Only one hitch remains. Even a triparty repo program entails some risk. So, the Treasury might still want to keep a large balance in its TGA account to assure itself access to cash even in the event of another major financial crisis.
But there's a solution to this problem as well—and it's the same one that can help overcome FOIs' reluctance to hold Treasury securities or rely on the private repo-market. That solution consists of a modest refinement to an idea the Fed has already been considering, namely, creating a Standing Repo Facility, or SRF, for short.
As I explained here some months ago, the main purpose of the SRF is to reduce depository institutions demand for excess reserves, by allowing them to convert Treasury securities and other "High Quality Liquid Assets" (as defined by Basel III) into reserves at a moment's notice, even when private repo-markets are under stress. To avoid undermining the private repo-market, the facility would charge a spread above market repo rates. According to Bill Nelson, because the facility would, at the very least, have to admit all depository institutions as counterparties, "the spread over the target fed funds rate range would have to be relatively wide, probably at least 25 basis points." Granting large non-bank repo borrowers access to the facility would then tend to keep spikes in market repo rates from exceeding that 25-point spread.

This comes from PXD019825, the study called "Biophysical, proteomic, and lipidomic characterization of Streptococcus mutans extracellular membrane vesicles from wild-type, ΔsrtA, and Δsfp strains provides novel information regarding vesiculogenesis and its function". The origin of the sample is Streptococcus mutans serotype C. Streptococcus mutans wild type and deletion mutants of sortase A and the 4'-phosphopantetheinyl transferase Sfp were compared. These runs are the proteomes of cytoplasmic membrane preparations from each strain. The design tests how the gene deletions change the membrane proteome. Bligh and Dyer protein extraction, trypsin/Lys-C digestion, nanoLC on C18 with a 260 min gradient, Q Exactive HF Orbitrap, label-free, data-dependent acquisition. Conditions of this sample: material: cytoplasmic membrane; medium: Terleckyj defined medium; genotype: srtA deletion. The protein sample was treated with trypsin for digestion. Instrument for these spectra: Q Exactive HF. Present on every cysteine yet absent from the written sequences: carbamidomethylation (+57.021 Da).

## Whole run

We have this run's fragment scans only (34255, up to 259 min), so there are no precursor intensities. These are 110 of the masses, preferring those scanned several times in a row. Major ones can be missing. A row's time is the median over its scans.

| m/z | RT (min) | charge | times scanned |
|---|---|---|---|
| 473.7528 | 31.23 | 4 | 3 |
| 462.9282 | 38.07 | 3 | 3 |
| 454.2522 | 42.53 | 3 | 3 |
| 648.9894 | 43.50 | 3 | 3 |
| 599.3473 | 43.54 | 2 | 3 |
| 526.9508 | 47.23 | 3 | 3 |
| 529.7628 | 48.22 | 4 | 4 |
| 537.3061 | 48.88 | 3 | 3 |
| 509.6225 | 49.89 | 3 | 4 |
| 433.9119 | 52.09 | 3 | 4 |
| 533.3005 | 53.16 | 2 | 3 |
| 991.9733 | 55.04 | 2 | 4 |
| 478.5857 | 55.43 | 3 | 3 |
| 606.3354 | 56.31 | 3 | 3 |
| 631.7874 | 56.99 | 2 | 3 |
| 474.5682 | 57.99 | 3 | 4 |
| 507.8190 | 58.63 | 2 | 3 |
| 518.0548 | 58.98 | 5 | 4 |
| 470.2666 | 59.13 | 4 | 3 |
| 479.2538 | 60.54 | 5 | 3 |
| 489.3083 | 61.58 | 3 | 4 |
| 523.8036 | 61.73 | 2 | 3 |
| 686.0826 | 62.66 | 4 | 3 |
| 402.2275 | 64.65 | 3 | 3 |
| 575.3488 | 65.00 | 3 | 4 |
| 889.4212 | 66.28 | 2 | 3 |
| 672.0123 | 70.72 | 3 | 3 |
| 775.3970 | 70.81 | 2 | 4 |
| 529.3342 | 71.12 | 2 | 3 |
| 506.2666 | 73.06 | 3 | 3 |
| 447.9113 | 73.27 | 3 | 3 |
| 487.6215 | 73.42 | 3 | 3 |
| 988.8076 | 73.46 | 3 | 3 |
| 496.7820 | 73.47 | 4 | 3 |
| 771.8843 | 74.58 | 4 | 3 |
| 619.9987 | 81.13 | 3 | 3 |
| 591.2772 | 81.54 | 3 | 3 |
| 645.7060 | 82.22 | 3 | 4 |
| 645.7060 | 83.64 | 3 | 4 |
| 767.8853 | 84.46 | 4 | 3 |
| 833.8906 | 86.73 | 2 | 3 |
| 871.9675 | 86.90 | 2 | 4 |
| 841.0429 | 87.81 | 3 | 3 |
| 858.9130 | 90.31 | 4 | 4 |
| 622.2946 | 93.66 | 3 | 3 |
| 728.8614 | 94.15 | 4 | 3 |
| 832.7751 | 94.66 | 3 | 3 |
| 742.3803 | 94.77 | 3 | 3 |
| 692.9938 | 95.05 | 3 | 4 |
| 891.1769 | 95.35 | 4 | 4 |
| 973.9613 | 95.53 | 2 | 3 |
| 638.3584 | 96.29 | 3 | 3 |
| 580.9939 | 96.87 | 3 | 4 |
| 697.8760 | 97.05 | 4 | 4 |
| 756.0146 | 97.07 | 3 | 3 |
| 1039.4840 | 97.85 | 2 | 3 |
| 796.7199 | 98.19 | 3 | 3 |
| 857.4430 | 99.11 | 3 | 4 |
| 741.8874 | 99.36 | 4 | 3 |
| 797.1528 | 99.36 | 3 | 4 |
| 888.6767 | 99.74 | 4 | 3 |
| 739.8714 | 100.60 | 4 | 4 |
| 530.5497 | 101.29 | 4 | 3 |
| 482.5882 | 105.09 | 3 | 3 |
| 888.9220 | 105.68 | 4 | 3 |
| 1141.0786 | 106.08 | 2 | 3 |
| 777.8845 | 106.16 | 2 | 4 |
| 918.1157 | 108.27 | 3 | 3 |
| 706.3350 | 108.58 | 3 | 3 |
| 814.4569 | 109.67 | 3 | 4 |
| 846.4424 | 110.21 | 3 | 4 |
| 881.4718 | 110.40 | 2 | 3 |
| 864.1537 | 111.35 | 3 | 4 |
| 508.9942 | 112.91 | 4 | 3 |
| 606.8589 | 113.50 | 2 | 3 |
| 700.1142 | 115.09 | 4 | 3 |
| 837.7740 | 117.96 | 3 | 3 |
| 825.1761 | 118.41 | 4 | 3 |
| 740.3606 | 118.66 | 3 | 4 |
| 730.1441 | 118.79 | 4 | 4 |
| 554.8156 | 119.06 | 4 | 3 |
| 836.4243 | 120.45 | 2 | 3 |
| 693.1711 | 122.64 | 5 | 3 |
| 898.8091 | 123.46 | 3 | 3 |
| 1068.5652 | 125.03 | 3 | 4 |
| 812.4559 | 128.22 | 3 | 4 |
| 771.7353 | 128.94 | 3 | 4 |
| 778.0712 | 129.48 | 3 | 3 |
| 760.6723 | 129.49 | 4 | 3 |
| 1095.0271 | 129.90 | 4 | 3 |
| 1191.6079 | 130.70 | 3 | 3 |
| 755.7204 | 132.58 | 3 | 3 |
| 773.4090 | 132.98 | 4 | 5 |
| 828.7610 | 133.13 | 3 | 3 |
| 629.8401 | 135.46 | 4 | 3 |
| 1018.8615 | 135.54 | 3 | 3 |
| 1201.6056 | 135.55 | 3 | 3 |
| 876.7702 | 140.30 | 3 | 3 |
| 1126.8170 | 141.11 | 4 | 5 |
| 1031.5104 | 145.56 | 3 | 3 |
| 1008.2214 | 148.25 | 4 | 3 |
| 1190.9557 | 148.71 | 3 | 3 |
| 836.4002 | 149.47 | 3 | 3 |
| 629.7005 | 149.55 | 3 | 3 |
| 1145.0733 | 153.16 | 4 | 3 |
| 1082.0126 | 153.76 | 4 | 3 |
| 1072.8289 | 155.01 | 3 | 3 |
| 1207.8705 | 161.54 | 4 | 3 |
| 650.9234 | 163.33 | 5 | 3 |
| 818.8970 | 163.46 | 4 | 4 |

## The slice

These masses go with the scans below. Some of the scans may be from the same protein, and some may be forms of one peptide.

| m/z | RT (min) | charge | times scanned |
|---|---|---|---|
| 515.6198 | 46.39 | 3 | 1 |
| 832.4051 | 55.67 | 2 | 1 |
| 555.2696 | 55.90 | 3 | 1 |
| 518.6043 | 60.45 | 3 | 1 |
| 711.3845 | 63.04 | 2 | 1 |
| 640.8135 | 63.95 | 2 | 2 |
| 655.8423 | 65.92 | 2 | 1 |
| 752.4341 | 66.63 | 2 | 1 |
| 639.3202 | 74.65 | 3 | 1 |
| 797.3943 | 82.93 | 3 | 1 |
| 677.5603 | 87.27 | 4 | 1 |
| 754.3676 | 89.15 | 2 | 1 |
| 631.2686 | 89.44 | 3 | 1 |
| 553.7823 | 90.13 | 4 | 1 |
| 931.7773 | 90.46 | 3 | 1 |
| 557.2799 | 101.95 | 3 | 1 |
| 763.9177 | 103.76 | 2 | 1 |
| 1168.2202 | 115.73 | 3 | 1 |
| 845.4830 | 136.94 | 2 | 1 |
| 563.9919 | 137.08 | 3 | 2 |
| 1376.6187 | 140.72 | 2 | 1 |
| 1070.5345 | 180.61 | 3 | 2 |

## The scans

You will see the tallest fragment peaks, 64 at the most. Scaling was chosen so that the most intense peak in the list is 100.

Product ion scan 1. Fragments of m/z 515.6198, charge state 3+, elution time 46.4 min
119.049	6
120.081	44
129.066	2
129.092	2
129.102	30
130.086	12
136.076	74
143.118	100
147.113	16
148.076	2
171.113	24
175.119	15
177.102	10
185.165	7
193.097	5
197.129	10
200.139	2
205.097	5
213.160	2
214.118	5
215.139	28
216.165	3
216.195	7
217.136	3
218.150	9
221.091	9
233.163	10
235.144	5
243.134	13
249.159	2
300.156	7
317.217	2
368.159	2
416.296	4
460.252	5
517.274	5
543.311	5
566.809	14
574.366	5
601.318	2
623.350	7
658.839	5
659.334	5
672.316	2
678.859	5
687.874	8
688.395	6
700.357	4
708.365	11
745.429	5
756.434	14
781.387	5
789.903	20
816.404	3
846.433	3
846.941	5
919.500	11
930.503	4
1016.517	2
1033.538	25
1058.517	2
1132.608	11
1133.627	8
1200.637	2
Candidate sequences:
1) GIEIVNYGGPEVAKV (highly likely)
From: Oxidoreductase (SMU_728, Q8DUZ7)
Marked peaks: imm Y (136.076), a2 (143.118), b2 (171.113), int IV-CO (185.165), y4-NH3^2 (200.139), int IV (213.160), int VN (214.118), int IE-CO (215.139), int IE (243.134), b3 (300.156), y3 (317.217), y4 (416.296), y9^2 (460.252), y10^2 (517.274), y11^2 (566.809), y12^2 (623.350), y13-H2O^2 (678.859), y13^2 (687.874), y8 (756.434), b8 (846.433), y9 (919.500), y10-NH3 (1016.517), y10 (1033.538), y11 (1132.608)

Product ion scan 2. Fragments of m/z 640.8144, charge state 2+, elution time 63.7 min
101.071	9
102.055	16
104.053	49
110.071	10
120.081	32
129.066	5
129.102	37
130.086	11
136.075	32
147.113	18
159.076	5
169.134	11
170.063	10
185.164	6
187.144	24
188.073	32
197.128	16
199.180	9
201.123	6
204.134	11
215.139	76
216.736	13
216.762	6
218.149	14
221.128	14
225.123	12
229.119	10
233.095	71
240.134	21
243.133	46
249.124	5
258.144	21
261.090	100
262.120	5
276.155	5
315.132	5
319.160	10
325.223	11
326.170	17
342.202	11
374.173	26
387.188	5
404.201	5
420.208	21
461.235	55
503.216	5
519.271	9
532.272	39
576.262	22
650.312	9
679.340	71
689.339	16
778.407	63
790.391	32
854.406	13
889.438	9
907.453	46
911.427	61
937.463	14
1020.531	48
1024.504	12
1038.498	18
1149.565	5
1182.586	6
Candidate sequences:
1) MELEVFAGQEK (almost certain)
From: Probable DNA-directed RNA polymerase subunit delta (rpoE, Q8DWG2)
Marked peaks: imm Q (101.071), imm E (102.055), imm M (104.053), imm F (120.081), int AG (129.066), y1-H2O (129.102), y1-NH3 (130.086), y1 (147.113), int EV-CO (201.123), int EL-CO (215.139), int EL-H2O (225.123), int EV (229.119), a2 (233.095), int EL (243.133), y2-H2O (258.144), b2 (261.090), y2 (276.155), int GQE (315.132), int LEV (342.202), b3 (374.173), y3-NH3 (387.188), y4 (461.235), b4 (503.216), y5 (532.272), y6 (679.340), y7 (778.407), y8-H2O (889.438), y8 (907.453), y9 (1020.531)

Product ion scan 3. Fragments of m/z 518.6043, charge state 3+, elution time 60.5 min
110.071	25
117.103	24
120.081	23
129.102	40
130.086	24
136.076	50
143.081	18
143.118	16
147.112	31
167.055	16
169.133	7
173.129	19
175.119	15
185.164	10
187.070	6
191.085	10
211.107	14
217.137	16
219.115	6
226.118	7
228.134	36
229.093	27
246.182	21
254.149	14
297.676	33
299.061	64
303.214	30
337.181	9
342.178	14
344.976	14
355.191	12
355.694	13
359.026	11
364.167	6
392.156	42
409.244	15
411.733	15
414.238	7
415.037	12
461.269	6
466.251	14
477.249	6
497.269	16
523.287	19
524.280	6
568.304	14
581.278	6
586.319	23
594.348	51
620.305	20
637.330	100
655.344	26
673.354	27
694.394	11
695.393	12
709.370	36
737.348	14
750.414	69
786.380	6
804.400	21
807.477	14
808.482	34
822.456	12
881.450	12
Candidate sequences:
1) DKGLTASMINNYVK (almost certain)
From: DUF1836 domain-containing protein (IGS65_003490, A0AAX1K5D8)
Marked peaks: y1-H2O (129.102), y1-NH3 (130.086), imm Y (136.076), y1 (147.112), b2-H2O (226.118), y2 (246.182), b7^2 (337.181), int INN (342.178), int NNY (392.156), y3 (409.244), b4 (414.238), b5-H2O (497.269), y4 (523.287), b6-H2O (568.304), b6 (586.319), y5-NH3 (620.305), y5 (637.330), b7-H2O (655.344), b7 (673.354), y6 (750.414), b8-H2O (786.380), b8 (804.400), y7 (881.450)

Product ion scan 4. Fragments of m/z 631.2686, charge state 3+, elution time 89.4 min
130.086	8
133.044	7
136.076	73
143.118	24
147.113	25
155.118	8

The "modest refinement" I have in mind for the SRF is one that would allow it not just to reduce banks' demand for reserves, but to help increase the reserve supply. It consists, simply, of including the U.S. Treasury and FOIs, or at least some key foreign central banks, on the list of SRF-eligible counterparties. Doing that would assure them that, so long as they have ample amounts of Treasury securities or other SRF collateral on hand, they need never fear being short of cash, or paying more than a modest premium to acquire it. Because the yield on short-term SRF-eligible dollar-denominated collateral would be close to what the FRP offers, this arrangement would approximate the risk-return profile of that facility without sucking reserves from the banking system.
If allowing FOIs, and important foreign central banks especially, to borrow at the SRF, using good Treasury collateral, serves to limit use of the FRP, the decision should be a no-brainer. After all, as Zoltan Poszar has observed, the alternative of "adding reserves through a standing repo facility or asset purchases while having an uncapped foreign RRP facility sterilizing reserves would be odd." "Odd" is saying the least. "Futile" is more like it!